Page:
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http://dx.doi.org/10.1038/s41375-021-01179-4DOI Listing
September 2021

Incorporation of Novel therapies for the treatment of acute myeloid leukemia: a perspective.

Leuk Lymphoma 2021 04 4;62(4):779-790. Epub 2021 Feb 4.

Memorial Sloan Kettering Cancer Center, New York, NY, USA.

Acute myeloid leukemia (AML) is a heterogeneous group of diseases that poses an array of therapeutic challenges. For decades two chemotherapeutic agents, cytarabine and daunorubicin, remained the backbone of AML therapy protocols. However, since 2017 nine novel therapies have been approved for the management of AML. With the rapid expansion of therapeutic options, hematologists must adapt their practice to optimize the benefits of these novel therapy options and minimize treatment toxicity. Here, we discuss the novel therapies that have changed the standard of care in management of patients with AML. We summarize the pivotal clinical trials that lead to the approval of these agents, and ongoing trials evaluating additional potential indications. We discuss several promising therapy candidates and their corresponding clinical trials. We discuss therapeutic strategies to incorporate these therapies into practice and pose unanswered questions that have arisen along with the expansion of treatment options.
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http://dx.doi.org/10.1080/10428194.2020.1842403DOI Listing
April 2021

Liposomal cytarabine and daunorubicin (CPX-351/Vyxeos)-associated distinct purpuric subtype of toxic erythema of chemotherapy: A retrospective review of 54 patients.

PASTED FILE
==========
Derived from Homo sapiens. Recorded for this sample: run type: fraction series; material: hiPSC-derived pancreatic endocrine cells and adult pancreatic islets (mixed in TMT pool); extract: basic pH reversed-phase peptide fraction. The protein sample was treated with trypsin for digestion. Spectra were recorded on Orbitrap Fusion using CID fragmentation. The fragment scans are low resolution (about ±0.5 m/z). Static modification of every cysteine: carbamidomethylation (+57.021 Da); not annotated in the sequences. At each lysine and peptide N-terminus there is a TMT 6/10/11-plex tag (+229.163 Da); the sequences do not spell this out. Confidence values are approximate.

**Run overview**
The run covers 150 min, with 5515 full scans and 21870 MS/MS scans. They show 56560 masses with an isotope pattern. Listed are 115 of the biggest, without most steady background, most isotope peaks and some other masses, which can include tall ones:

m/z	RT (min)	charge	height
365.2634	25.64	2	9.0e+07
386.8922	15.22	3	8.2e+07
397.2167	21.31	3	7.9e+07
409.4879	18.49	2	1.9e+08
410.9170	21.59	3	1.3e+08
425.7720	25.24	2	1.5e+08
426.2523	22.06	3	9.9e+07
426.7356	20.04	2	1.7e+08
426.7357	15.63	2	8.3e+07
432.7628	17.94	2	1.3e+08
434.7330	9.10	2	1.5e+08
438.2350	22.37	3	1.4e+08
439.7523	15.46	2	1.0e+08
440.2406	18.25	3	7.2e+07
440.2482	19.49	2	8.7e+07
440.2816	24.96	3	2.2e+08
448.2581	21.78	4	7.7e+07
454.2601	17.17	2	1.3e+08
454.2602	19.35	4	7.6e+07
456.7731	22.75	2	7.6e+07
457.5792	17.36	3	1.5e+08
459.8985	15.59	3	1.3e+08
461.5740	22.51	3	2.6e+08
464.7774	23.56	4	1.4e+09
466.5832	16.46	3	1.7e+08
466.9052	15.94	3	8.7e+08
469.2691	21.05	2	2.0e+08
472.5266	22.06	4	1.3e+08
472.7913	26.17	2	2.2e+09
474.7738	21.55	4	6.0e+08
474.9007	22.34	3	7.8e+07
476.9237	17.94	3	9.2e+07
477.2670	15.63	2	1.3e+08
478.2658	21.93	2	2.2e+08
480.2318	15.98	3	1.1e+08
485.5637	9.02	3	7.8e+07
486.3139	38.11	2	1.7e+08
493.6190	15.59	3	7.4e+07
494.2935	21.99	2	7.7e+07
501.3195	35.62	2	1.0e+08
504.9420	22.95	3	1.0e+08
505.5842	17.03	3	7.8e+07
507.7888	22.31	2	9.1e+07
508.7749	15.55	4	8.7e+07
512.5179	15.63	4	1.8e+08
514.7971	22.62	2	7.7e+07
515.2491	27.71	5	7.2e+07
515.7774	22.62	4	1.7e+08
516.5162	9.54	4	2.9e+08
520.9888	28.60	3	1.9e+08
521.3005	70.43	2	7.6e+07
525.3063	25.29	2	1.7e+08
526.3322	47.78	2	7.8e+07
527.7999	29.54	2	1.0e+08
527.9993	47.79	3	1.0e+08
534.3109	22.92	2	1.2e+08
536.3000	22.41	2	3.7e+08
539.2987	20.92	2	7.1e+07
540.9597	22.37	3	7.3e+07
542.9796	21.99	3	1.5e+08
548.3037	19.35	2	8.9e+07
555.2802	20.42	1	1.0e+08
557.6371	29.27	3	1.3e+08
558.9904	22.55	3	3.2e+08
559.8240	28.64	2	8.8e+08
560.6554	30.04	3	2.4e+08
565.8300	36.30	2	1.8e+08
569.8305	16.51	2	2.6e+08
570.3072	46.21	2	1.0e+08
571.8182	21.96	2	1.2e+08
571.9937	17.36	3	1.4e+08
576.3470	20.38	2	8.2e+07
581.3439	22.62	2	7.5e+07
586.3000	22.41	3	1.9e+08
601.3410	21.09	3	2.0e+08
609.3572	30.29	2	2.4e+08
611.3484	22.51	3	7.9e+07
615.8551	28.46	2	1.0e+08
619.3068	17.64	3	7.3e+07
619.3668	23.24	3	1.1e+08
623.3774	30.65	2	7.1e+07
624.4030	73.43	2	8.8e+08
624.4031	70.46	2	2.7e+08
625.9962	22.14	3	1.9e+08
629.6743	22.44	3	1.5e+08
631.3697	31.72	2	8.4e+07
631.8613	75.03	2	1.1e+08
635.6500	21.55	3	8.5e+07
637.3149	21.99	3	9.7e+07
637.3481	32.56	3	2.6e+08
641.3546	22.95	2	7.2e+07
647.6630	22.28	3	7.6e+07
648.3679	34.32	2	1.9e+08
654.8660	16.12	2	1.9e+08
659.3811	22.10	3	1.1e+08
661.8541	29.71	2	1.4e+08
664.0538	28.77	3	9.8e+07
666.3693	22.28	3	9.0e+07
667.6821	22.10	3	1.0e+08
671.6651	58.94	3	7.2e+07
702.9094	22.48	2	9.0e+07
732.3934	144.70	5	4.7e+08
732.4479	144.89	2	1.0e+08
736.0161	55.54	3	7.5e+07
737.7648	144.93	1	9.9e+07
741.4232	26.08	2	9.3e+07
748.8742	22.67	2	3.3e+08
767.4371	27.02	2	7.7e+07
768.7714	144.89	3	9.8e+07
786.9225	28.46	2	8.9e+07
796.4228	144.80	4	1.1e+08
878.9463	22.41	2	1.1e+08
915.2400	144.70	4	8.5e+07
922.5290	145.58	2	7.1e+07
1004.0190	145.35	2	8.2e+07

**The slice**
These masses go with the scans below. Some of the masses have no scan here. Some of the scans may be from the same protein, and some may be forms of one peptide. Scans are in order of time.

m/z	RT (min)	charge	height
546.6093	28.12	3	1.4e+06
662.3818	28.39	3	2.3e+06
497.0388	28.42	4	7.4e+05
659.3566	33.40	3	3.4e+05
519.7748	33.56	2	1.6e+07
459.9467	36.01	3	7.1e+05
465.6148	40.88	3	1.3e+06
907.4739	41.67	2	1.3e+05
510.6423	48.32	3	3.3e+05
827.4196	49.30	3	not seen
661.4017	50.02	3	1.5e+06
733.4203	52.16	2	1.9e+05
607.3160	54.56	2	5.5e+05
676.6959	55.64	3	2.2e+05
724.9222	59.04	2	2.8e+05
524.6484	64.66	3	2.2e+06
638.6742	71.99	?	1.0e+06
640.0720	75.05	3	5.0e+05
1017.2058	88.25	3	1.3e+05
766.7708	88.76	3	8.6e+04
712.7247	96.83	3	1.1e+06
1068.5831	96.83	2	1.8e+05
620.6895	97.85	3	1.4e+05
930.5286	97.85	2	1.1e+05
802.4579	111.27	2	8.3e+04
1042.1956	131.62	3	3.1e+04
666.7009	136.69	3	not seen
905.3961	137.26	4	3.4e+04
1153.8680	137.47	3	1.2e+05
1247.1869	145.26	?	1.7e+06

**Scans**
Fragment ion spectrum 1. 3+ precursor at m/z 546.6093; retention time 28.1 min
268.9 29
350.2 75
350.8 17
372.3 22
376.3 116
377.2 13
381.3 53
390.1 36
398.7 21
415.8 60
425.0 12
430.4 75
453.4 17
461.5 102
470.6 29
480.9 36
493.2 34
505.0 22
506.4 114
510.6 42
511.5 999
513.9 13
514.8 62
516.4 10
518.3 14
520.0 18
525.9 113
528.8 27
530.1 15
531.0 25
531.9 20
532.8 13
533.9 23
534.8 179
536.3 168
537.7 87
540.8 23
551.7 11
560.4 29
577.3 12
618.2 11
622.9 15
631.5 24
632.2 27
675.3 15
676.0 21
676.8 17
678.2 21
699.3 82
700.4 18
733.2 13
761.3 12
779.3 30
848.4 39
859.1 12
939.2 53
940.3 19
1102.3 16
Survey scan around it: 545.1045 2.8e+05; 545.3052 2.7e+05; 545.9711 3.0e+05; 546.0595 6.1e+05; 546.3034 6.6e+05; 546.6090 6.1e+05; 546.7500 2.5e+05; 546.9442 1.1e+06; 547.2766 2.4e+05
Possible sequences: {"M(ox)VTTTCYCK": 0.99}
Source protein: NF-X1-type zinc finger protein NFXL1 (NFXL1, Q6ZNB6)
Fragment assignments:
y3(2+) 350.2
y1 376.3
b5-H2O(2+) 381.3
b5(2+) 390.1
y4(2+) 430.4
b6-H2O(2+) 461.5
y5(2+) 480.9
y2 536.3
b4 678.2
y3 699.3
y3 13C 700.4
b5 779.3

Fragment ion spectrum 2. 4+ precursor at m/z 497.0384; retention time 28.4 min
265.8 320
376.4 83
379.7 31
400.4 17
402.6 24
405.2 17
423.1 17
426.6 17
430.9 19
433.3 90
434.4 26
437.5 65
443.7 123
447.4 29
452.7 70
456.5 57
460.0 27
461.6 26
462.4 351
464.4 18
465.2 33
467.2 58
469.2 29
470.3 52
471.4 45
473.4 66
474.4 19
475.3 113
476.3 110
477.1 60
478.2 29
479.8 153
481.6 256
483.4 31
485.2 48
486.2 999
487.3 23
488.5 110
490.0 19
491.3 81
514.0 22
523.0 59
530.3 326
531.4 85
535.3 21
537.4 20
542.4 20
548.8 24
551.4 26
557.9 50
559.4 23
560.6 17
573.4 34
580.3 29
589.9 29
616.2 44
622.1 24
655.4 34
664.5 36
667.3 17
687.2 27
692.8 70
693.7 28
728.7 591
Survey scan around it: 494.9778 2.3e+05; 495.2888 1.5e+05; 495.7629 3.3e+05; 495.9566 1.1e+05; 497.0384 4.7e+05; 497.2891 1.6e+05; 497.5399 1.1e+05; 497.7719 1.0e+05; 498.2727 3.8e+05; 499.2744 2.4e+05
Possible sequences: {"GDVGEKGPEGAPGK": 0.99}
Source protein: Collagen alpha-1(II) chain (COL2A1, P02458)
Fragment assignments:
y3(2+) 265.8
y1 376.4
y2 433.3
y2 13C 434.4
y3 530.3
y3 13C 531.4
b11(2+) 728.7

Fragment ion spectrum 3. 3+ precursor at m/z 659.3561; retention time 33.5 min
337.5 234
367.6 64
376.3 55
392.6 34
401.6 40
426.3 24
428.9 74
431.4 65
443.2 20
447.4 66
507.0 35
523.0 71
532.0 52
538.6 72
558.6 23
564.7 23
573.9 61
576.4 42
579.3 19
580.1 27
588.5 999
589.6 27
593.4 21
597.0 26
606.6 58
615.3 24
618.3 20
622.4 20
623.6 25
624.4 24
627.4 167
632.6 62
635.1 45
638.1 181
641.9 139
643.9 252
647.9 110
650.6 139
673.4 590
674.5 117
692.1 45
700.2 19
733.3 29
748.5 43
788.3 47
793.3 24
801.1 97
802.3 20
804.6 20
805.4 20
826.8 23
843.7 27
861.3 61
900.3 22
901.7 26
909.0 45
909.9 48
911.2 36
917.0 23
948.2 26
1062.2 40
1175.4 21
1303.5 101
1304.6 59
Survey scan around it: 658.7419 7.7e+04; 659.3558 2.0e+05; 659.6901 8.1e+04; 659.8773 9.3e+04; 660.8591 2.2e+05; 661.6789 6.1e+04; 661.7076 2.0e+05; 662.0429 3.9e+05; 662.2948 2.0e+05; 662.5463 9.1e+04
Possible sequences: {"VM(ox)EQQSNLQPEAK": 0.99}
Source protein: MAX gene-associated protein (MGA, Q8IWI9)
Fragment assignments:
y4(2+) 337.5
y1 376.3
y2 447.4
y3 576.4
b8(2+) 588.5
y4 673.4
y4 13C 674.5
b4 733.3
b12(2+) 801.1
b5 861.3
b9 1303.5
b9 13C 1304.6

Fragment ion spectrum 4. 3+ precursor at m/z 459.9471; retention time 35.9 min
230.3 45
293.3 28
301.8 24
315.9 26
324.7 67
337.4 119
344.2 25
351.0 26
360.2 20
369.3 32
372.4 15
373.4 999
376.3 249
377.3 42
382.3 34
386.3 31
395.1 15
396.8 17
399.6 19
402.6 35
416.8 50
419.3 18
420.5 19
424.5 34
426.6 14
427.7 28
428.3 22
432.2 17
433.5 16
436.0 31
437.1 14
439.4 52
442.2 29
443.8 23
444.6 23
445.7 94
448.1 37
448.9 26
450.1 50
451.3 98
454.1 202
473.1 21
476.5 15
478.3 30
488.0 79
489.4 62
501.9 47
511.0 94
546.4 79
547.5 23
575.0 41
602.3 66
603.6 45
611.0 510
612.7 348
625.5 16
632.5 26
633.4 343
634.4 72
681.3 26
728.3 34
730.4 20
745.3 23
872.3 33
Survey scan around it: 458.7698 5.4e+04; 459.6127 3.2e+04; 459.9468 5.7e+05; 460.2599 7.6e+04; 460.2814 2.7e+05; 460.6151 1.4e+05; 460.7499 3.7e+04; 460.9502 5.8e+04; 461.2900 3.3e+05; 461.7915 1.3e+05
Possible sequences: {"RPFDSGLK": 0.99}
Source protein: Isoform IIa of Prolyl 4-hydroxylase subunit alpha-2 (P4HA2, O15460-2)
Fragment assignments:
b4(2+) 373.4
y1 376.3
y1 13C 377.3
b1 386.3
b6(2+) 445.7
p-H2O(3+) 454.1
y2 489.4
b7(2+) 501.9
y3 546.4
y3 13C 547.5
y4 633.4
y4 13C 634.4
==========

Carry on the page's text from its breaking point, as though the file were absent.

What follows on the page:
J Am Acad Dermatol 2021 Feb 2. Epub 2021 Feb 2.

Dermatology Service, Department of Medicine, Memorial Sloan Kettering Cancer Center, New York, New York; Weill Cornell Medical College, Department of Dermatology, New York, New York. Electronic address:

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http://dx.doi.org/10.1016/j.jaad.2021.01.096DOI Listing
February 2021

Comparison of CALGB 10403 (Alliance) and COG AALL0232 toxicity results in young adults with acute lymphoblastic leukemia.

Blood Adv 2021 01;5(2):504-512

University of Chicago Comprehensive Cancer Center, Chicago, IL.

Adolescents and young adults (AYAs) with acute lymphoblastic leukemia have improved outcomes when treated with pediatric-inspired regimens. CALGB 10403 was the largest prospective study to evaluate the feasibility of using a pediatric regimen in AYAs with acute lymphoblastic leukemia up to 40 years of age. This article presents the toxicity events observed in the CALGB 10403 study and compares these toxicities vs those observed among AYAs treated on the same arm of the companion Children's Oncology Group (COG) AALL0232 study. Toxicities in CALGB 10403 were similar to those observed in COG AALL0232. Some grade 3 to 4 adverse events were more often reported in CALGB 10403 compared with COG AALL0232 (hyperglycemia, hyperbilirubinemia, transaminase elevation, and febrile neutropenia). Adverse events correlated with body mass index ≥30 kg/m2 and some with increasing age. The mortality rate in CALGB 10403 was low (4%) and similar to that in the COG AALL0232 trial. A caveat to this analysis is that only 39% of CALGB 10403 patients completed all planned protocol treatment. In COG AALL0232, although 74% of patients aged <18 years completed treatment, only 57% of patients aged ≥18 years completed treatment. This scenario suggests that issues associated with age and treating physician may be a factor. Due to its improved survival rates compared with historical controls, the CALGB 10403 regimen is now a standard of care. The hope is that the rate of protocol completion will increase as more familiarity is gained with this regimen. These trials were registered at www.clinicaltrials.gov as #NCT00558519 (CALGB 10403) and #NCT00075725 (COG AALL0232).